Maintenance energy requirements in cats following controlled weight loss

Alex German and others, University of Liverpool

As in other species, cats that have lost weight through a controlled dietary plan will often regain weight in the long term. It is believed this may be due to a reduction in the maintenance energy requirement (MER) following weight reduction, but there is no conclusive evidence for this from nutritional trials in this species. The authors investigated the post-weight reduction energy requirements of 19 client-owned cats. They found that the MER following the period of controlled weight loss fell close to the lower limit of normal MER recommendations for pet cats and so this may predispose them to regaining weight during the maintenance phase. 

The Veterinary Journal:

Impact of food toys on owner perceived quality of life in cats on a weight-loss diet  

Lauren Dodd and others, Virginia-Maryland College of Veterinary Medicine, Blacksburg

Food dispensing toys may have potential benefits when used by cats undergoing a weight control programme, by slowing food consumption, prolonging feeding time, increasing activity and decreasing the time between meals. As owner compliance is important to the success of dieting regimens, the authors investigated the perceptions of owners on the effect of these toys on their pets’ quality of life. They found that most owners rated their pets’ quality of life higher at the end of the study. Among 48 cats on the dietary trial, 28 could be encouraged to eat vegetables when a palatability additive was used.  

Journal of the American Veterinary Medical Association:

Effect of intraoperative glove changes on bacterial contamination during surgery  

Deepinder Sidhu and others, University of Missouri, Columbia

Intraoperative glove changes may be recommended on occasions when there is a disruption in sterile management of the patient or after exposure of a tumour, to avoid seeding cancerous cells. The authors investigated the influence of intraoperative glove exchange during clean-soft-tissue surgeries and whether gown cuffs become contaminated after wear. Cultures were taken from the gloves and gowns used in 50 procedures. They found that glove exchange did not increase the risk of bacterial contamination and that the outside of the gown cuff does not seem to represent a major source of contamination during clean procedures.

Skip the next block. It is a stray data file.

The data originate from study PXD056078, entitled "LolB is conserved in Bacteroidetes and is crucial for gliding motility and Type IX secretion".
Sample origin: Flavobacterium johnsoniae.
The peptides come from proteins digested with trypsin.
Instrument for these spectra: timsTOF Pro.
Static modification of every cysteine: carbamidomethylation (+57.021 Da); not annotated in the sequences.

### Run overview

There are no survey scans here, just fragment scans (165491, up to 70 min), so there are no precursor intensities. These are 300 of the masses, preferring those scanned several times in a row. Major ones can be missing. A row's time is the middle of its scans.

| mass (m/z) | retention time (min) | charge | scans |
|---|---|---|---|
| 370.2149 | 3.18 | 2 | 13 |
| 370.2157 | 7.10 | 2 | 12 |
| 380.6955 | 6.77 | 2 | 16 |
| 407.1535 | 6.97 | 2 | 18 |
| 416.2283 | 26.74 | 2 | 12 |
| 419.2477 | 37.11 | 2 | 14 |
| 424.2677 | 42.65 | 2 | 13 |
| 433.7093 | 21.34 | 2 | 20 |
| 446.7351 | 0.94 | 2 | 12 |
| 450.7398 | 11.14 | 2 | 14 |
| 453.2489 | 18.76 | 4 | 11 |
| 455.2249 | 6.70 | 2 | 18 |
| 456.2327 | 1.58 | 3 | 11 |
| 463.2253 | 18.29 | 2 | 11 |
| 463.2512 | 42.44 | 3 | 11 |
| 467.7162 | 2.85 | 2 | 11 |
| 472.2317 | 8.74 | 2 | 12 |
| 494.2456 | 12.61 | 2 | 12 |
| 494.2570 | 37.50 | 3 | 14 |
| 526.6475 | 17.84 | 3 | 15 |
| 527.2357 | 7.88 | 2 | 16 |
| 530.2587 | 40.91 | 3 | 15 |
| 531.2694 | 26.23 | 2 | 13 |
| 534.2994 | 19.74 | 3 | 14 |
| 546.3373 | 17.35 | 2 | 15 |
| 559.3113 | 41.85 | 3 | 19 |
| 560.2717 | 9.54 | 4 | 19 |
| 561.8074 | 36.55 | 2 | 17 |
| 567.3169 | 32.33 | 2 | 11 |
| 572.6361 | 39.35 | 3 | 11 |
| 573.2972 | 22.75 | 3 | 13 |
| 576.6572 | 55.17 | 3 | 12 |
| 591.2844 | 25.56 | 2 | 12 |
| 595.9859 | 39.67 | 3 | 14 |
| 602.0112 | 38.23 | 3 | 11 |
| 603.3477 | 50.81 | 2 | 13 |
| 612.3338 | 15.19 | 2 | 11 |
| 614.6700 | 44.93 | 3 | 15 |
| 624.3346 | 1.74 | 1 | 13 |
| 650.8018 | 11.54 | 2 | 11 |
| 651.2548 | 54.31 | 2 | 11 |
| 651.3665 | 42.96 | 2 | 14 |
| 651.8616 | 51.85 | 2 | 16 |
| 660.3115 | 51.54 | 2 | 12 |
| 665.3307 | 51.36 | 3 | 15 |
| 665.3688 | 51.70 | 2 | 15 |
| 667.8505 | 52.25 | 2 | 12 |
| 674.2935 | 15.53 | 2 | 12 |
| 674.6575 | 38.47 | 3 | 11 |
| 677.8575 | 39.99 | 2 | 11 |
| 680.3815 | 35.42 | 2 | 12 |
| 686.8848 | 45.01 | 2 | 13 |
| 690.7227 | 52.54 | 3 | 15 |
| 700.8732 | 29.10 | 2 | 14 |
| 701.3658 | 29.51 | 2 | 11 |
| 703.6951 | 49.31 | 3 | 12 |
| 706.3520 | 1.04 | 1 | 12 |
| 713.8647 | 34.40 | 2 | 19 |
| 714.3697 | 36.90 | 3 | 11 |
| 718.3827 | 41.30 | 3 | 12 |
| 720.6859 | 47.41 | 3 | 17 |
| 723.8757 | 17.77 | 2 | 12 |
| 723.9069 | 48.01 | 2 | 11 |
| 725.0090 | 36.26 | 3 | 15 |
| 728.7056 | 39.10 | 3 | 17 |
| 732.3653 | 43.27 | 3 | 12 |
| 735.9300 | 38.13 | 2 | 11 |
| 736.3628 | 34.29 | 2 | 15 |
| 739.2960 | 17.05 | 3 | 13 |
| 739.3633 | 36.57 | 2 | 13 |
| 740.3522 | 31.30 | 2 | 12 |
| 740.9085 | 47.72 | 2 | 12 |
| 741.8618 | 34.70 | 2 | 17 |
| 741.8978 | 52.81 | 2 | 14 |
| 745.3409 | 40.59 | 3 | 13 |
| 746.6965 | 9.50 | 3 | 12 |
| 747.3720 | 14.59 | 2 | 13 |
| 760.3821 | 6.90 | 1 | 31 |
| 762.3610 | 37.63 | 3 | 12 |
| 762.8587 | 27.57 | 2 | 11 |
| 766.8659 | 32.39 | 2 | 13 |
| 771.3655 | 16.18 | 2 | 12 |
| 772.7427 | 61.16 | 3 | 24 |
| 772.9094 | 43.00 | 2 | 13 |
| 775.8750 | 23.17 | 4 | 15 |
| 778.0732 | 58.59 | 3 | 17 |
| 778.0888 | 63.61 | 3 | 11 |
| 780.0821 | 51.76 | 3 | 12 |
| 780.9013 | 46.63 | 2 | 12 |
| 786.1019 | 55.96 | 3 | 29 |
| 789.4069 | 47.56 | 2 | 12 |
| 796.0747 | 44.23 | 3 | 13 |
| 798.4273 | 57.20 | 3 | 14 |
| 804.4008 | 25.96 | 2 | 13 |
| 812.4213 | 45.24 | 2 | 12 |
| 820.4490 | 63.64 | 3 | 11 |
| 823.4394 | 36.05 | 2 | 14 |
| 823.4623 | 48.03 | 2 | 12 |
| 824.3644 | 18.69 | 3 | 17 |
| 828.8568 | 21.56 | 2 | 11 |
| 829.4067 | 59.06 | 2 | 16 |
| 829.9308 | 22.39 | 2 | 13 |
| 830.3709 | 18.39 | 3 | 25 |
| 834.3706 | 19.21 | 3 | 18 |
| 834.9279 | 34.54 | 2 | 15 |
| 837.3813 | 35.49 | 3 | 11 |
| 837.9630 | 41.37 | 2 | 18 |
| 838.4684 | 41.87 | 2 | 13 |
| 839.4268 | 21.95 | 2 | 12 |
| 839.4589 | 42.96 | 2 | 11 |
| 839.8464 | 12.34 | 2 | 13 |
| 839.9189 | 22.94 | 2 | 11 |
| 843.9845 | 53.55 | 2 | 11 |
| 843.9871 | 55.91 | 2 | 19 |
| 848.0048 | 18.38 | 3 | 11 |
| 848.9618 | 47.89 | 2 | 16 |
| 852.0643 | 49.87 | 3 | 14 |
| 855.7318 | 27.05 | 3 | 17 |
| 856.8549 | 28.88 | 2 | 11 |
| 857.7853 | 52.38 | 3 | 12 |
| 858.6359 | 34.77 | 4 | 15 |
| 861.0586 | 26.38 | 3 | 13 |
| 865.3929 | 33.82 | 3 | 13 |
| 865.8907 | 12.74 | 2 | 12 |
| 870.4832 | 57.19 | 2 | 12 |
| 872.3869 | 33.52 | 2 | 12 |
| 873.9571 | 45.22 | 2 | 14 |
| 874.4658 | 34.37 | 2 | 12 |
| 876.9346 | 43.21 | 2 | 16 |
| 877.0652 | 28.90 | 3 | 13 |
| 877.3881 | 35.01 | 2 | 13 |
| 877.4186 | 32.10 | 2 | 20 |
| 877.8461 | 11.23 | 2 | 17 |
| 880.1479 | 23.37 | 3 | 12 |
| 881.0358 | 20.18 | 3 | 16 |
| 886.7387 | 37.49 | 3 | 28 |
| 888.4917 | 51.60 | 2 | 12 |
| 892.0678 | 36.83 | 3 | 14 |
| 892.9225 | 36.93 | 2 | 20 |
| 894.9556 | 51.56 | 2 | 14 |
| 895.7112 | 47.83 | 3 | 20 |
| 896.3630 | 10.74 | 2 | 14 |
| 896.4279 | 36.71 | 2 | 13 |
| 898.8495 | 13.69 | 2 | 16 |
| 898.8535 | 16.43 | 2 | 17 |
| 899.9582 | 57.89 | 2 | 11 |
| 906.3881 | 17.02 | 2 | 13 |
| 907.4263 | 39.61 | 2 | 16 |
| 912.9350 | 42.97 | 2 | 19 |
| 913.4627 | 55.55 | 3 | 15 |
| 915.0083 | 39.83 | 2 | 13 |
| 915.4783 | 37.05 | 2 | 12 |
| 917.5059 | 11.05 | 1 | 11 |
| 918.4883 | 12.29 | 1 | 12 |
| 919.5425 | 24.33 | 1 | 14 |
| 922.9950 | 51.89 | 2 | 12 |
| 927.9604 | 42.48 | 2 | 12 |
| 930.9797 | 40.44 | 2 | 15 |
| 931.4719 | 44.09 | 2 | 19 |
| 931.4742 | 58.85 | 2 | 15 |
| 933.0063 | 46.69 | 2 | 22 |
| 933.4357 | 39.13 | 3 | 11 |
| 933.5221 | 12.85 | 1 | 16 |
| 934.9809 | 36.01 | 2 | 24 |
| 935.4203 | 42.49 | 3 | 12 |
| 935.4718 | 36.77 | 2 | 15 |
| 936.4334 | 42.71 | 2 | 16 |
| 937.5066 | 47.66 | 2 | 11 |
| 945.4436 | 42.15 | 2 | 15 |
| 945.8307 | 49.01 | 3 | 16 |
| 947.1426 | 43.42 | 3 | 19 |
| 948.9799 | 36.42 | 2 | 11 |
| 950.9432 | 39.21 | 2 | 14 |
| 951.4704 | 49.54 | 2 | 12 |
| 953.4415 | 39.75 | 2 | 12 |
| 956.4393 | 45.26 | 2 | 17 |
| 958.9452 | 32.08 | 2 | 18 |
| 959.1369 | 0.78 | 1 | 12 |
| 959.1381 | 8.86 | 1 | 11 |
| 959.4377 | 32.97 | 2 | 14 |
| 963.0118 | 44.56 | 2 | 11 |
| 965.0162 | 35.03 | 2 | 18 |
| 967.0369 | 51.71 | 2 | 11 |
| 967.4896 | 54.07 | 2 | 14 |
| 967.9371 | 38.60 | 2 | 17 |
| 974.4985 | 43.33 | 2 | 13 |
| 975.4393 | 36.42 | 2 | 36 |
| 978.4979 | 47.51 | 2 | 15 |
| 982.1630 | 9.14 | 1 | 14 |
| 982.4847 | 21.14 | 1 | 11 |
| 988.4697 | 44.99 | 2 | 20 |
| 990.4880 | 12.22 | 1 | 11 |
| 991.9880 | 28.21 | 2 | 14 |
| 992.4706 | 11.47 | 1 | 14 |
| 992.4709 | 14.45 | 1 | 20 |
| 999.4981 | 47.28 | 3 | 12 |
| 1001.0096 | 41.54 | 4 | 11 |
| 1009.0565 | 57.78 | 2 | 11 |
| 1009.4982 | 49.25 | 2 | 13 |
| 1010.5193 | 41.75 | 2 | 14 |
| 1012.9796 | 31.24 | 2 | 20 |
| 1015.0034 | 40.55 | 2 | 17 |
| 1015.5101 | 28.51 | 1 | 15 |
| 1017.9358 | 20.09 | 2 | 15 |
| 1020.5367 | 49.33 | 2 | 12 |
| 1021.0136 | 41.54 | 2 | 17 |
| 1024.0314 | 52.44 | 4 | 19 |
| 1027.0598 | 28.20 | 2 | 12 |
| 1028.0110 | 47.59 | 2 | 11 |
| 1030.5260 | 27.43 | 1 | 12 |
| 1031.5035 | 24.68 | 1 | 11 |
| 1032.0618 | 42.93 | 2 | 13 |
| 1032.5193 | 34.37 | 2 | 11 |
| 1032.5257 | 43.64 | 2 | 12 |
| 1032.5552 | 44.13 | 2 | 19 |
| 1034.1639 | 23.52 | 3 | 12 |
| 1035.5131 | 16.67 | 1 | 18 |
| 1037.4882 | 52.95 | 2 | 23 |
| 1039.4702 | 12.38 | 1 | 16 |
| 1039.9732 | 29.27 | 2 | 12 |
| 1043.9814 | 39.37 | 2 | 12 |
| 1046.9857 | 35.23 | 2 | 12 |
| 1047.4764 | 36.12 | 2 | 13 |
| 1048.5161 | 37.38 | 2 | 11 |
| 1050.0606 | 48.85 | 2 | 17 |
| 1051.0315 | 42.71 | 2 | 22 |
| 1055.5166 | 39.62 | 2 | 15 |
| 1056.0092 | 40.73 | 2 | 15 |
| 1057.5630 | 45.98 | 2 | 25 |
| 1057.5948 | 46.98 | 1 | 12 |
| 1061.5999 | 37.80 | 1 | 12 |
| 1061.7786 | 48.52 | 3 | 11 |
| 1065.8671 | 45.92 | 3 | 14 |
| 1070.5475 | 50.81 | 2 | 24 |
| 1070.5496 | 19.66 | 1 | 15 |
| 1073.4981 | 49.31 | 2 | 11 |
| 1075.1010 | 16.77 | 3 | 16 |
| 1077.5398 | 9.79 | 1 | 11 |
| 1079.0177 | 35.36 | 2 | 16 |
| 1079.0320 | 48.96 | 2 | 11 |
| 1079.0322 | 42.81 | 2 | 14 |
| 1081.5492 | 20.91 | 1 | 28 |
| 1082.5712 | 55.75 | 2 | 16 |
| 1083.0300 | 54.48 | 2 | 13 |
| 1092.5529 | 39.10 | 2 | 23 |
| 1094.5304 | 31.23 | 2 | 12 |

Veterinary Surgery:

‘Glove exchange did not increase the risk of bacterial contamination’  

Negative effects of pet ownership on owners’ mental health during the Covid-19 crisis

Andrea Phillipou and others, Swinburne University, Melbourne  

Owning a pet has often been associated with improved mental health for owners. The authors investigated whether this claim applied to the owners of cats or dogs during a strict lockdown period enforced by the Victoria state government. Comparisons of 138 pet owners and 125 non-pet owners suggested that having a pet was associated with a poorer quality of life. Contrary to expectations, their data indicate that, in the specific situation of a major disease epidemic, pets may contribute to the increased burden felt by owners and contribute to a poorer quality of life. 

Australian Veterinary Journal:

Effect of the owner’s presence and scent on stress resilience in cats  

Alexandra Behnke and others, Oregon State University, Corvallis

The Secure Base Effect refers to the ability of humans and animals to fi nd comfort and relief from stress, as a result of the presence of a caregiver or some other familiar stimulus. The authors investigated the effects of the presence of the owner, or of their scent, for a cat in an unfamiliar environment. Their findings suggest that the owner’s presence did indeed produce a Secure Base Effect, lowering signs of stress in their cats. However, the presence of an object impregnated with their owner’s scent did not diminish the signs of stress. So the practice of encouraging owners to leave behind a familiar object when a cat goes into a cattery may have no basis in science.

Applied Animal Behaviour Science:

Effect of fibre content on the metabolisable energy levels of food given to arthritic dogs

Zachary Traughber and others, University of Illinois, Urbana

Accurate measurements of metabolisable energy will be important for the success of weight control programmes in dogs with osteoarthritis. The authors analysed the crude and total dietary fibre content, together with a range of other nutritional parameters, in 51 food products given to client-owned dogs with osteoarthritis. Their findings show that crude fibre is the most variable of the macronutrients in dog food. They conclude that crude fibre is an incomplete and inaccurate measurement of dietary fibre content and its use may lead to variable and inaccurate measurements of metabolisable energy.